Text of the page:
An island is land or land surrounded by water with an area smaller than a continent and larger than a coral reef. A collection of several islands is called the islands or archipelago (English: archipelago).
The United Nations Convention on the International Law of the Sea 1982 (UNCLOS '82) article 121 defines an island as "land formed naturally and surrounded by water, and is always above the water level at high tide". In other words, an island should not sink at high tide. The implication is that the conditions that must be met in order to be called an 'island' are:
formed naturally, not reclaimed land
surrounded by water, both salt water (sea) and fresh water
always above the high tide line. Thus, sand, mud or coral that is submerged in high tide, according to the above definition cannot be called an island. Likewise, scorched mud or mud exposure overgrown with mangroves, which are submerged by high tides, even though the mangrove trees always appear above the water surface. Islands have various names in Indonesia. The non-standard form is a pulo. The word borrowing from Sanskrit is also often used, nusa. Off the east coast of Java people refer to the small island as the gili.
In Indonesia, by definition, a small island is an island that has an area of less than or equal to 10,000 km².
Differences with continents
Continents and islands are words to describe land areas. Depending on the world map and globe, each continent can be isolated from the island. The difference is not only in size but also in other aspects.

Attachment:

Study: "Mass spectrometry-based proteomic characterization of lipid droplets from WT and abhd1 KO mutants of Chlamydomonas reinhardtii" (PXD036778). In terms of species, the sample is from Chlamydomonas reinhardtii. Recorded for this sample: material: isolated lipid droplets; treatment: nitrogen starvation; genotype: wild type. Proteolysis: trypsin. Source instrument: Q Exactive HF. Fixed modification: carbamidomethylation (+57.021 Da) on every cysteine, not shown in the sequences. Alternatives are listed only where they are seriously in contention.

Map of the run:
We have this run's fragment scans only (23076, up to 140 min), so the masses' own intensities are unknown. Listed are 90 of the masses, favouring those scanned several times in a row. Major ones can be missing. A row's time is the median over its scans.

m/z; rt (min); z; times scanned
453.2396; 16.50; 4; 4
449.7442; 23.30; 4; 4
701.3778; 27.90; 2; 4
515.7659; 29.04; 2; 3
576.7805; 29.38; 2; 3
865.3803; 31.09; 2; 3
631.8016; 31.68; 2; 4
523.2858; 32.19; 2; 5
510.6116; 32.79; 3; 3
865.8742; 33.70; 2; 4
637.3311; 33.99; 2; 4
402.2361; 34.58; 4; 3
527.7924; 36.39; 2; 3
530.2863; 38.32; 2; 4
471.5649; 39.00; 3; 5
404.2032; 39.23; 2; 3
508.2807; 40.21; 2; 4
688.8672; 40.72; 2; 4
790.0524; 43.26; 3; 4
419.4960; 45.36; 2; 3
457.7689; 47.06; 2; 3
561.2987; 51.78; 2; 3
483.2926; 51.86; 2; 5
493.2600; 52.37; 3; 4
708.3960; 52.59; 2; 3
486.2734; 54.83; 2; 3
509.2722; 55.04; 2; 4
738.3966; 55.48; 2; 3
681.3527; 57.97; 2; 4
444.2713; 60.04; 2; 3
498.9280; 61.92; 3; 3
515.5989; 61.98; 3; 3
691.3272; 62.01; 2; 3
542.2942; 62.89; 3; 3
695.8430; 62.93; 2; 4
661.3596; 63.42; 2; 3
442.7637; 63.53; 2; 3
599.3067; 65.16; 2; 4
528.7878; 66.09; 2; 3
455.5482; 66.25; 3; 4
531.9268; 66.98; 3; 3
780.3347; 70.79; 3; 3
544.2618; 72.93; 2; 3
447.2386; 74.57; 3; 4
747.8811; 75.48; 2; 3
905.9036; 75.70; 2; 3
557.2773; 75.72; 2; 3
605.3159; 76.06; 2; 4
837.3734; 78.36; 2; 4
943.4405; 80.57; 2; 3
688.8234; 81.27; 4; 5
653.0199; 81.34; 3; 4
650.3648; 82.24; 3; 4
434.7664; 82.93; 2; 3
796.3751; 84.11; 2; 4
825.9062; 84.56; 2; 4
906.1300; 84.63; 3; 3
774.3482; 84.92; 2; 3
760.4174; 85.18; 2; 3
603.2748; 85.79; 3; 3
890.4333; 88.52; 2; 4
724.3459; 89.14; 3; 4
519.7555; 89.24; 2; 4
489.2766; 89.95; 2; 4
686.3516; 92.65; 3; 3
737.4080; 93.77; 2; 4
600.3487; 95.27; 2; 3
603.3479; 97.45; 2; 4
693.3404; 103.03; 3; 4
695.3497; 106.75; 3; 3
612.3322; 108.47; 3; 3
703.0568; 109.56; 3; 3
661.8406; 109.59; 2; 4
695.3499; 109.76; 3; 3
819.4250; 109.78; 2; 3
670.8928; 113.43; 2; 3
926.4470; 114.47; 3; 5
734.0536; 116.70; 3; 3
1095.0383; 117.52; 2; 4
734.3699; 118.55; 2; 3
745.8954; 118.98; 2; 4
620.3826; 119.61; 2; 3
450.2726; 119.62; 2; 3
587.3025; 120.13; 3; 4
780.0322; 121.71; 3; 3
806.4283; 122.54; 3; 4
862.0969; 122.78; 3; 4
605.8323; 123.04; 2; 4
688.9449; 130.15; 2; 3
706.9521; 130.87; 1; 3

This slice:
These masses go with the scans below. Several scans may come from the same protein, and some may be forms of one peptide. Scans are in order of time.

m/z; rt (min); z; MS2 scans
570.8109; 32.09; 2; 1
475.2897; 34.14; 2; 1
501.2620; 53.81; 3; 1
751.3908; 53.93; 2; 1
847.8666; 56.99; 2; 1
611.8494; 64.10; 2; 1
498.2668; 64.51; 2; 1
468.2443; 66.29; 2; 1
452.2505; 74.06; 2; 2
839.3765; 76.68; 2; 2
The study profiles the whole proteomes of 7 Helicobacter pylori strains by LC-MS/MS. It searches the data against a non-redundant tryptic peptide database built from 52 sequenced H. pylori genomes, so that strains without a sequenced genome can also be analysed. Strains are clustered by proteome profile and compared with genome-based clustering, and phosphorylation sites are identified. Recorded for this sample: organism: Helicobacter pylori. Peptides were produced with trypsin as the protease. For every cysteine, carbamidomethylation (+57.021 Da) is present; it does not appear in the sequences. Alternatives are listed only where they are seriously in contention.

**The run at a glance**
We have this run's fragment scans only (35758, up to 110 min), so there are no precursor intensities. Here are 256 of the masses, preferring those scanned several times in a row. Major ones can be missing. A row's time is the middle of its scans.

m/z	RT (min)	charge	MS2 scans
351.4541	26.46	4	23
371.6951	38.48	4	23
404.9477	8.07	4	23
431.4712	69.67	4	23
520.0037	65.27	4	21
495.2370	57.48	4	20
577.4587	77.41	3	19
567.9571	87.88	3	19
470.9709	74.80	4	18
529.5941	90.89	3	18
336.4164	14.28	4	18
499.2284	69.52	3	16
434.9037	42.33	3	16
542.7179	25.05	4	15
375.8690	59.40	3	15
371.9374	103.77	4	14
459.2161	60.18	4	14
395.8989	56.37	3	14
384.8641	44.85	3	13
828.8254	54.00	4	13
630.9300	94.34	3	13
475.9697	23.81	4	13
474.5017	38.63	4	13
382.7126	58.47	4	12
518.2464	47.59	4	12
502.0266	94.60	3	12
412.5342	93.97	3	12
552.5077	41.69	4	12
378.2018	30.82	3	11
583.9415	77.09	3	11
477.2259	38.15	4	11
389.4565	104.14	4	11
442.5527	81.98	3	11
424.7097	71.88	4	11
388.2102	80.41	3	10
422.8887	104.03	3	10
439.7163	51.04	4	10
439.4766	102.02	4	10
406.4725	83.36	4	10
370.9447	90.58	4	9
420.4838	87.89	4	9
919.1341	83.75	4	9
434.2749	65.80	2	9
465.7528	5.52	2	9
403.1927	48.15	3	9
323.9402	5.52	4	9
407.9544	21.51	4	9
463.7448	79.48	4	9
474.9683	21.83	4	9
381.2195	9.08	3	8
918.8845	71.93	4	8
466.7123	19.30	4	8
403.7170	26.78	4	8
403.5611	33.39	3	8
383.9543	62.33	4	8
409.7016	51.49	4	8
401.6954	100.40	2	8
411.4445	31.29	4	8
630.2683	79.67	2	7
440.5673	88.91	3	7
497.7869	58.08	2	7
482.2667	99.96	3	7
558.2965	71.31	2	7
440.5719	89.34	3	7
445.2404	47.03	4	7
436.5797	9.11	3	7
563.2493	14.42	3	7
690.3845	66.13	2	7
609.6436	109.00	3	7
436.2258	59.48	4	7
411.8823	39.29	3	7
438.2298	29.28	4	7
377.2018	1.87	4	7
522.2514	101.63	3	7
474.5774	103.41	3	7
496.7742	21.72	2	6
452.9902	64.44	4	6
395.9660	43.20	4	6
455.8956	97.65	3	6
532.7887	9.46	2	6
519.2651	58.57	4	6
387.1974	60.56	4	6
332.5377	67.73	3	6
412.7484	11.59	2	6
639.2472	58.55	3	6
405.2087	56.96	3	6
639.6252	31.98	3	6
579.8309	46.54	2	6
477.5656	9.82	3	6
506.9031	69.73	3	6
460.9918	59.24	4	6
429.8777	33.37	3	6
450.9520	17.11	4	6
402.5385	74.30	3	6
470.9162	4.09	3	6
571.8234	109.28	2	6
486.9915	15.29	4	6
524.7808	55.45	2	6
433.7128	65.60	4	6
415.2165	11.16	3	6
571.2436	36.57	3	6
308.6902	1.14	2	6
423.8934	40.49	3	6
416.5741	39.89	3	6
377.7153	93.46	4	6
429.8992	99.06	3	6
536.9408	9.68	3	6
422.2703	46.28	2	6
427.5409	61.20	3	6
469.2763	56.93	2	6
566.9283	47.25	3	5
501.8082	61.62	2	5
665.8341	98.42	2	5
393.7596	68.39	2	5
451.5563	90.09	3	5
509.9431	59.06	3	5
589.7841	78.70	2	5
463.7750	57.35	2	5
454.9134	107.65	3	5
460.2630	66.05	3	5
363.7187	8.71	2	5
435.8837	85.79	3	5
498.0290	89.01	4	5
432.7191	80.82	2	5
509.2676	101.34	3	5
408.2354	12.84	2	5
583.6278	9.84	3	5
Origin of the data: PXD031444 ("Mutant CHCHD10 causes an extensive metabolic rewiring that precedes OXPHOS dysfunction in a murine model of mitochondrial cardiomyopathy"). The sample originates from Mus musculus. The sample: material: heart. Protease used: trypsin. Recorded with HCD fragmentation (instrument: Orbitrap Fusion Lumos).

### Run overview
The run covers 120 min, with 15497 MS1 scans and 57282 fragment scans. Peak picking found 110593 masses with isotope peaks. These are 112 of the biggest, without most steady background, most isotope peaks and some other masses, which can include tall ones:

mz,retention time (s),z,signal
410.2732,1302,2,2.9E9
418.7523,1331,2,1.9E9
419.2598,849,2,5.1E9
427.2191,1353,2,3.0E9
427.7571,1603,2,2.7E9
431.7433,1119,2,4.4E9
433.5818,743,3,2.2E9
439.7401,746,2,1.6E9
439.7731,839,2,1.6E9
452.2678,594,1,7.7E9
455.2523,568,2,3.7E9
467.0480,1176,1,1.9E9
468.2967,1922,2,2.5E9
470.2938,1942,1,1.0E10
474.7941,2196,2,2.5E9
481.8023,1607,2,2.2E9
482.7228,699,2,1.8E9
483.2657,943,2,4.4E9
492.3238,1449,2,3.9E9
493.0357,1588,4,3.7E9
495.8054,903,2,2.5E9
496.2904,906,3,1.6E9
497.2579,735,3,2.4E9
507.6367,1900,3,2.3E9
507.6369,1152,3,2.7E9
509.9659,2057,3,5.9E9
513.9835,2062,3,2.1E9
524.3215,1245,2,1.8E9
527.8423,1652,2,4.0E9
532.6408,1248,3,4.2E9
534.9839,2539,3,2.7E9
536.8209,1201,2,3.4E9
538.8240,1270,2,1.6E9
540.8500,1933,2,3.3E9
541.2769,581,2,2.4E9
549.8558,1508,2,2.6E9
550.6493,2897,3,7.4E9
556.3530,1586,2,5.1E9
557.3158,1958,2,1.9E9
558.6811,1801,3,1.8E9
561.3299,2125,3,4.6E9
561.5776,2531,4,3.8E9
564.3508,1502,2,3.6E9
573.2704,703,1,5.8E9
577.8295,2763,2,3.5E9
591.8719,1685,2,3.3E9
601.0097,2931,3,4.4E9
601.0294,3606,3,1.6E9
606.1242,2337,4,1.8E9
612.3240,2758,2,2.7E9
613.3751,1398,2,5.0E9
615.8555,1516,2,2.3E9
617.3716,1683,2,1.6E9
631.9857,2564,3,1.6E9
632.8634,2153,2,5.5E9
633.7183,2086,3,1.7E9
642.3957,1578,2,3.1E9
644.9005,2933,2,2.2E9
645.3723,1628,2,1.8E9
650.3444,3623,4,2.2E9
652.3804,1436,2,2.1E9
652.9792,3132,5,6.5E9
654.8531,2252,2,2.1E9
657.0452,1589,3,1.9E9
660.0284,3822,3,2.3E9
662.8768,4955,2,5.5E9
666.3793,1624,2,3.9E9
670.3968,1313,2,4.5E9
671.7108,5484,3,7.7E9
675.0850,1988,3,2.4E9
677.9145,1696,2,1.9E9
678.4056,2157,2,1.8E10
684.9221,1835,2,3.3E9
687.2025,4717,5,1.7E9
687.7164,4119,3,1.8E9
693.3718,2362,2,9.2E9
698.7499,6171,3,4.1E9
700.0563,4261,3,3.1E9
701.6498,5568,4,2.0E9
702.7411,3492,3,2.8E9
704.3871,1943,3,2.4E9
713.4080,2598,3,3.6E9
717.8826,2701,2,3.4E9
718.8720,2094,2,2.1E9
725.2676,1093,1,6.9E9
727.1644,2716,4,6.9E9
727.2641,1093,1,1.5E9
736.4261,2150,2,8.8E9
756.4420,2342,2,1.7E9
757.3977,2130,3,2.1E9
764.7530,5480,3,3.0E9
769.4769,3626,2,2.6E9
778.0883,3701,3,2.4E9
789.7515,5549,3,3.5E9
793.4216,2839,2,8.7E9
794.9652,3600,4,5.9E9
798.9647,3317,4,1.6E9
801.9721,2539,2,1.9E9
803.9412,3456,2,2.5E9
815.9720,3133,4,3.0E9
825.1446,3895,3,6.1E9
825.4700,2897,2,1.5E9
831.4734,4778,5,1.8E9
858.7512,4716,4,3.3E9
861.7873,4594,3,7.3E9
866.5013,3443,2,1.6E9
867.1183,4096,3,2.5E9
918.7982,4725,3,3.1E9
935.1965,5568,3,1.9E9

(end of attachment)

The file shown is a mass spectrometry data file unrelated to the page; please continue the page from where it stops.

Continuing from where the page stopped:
The most important difference between an island and a continent is their size. Islands are often depicted as land that is smaller than a continent and surrounded by water on all sides. However, this definition does not state to what size an island will be called a continent. Sometimes, many small islands are grouped together and referred to as an archipelago. Referring to the definition of an island, Australia is actually an island, but is labeled as a continent. A continent is a very large land mass and is even larger than an island. A continent may contain a large number of islands and may include many countries; they can also be allocated by the state on physical and political boundaries. Instead, the two sides of the island are depicted as small continents surrounded by ponds. On the other hand, Greenland (with an area of 2,160,230 km2) is a giant island and has a size much larger than most countries in the world still being called an island. , fauna and flora (animals and plants). Because the land was so vast, many people from different cultures could live together on the same continent within their borders. This island can only accommodate a small group of people at a time. It is this main difference between Greenland and Australia, Australia is almost four times bigger than Greenland. Aboriginal people are limited, while peoples in Greenland, namely groups of people (Inuit) can be found throughout the Arctic, including parts of Canada, the United States, and Russia. One island can be renamed, while continents adjacent to each other can be called one. It is often associated with Europe and Asia, as the two continents are connected by land: the name "Eurasia" connects Europe and Asia, although due to political and cultural differences, not every continent is always so. Most cultures on this continent are different from other continents. The island may also have a completely different culture from the continent in which it is located, or if the island is part of a particular continent or country, it may be associated with the management and culture of that continent. In other words, continents can be identified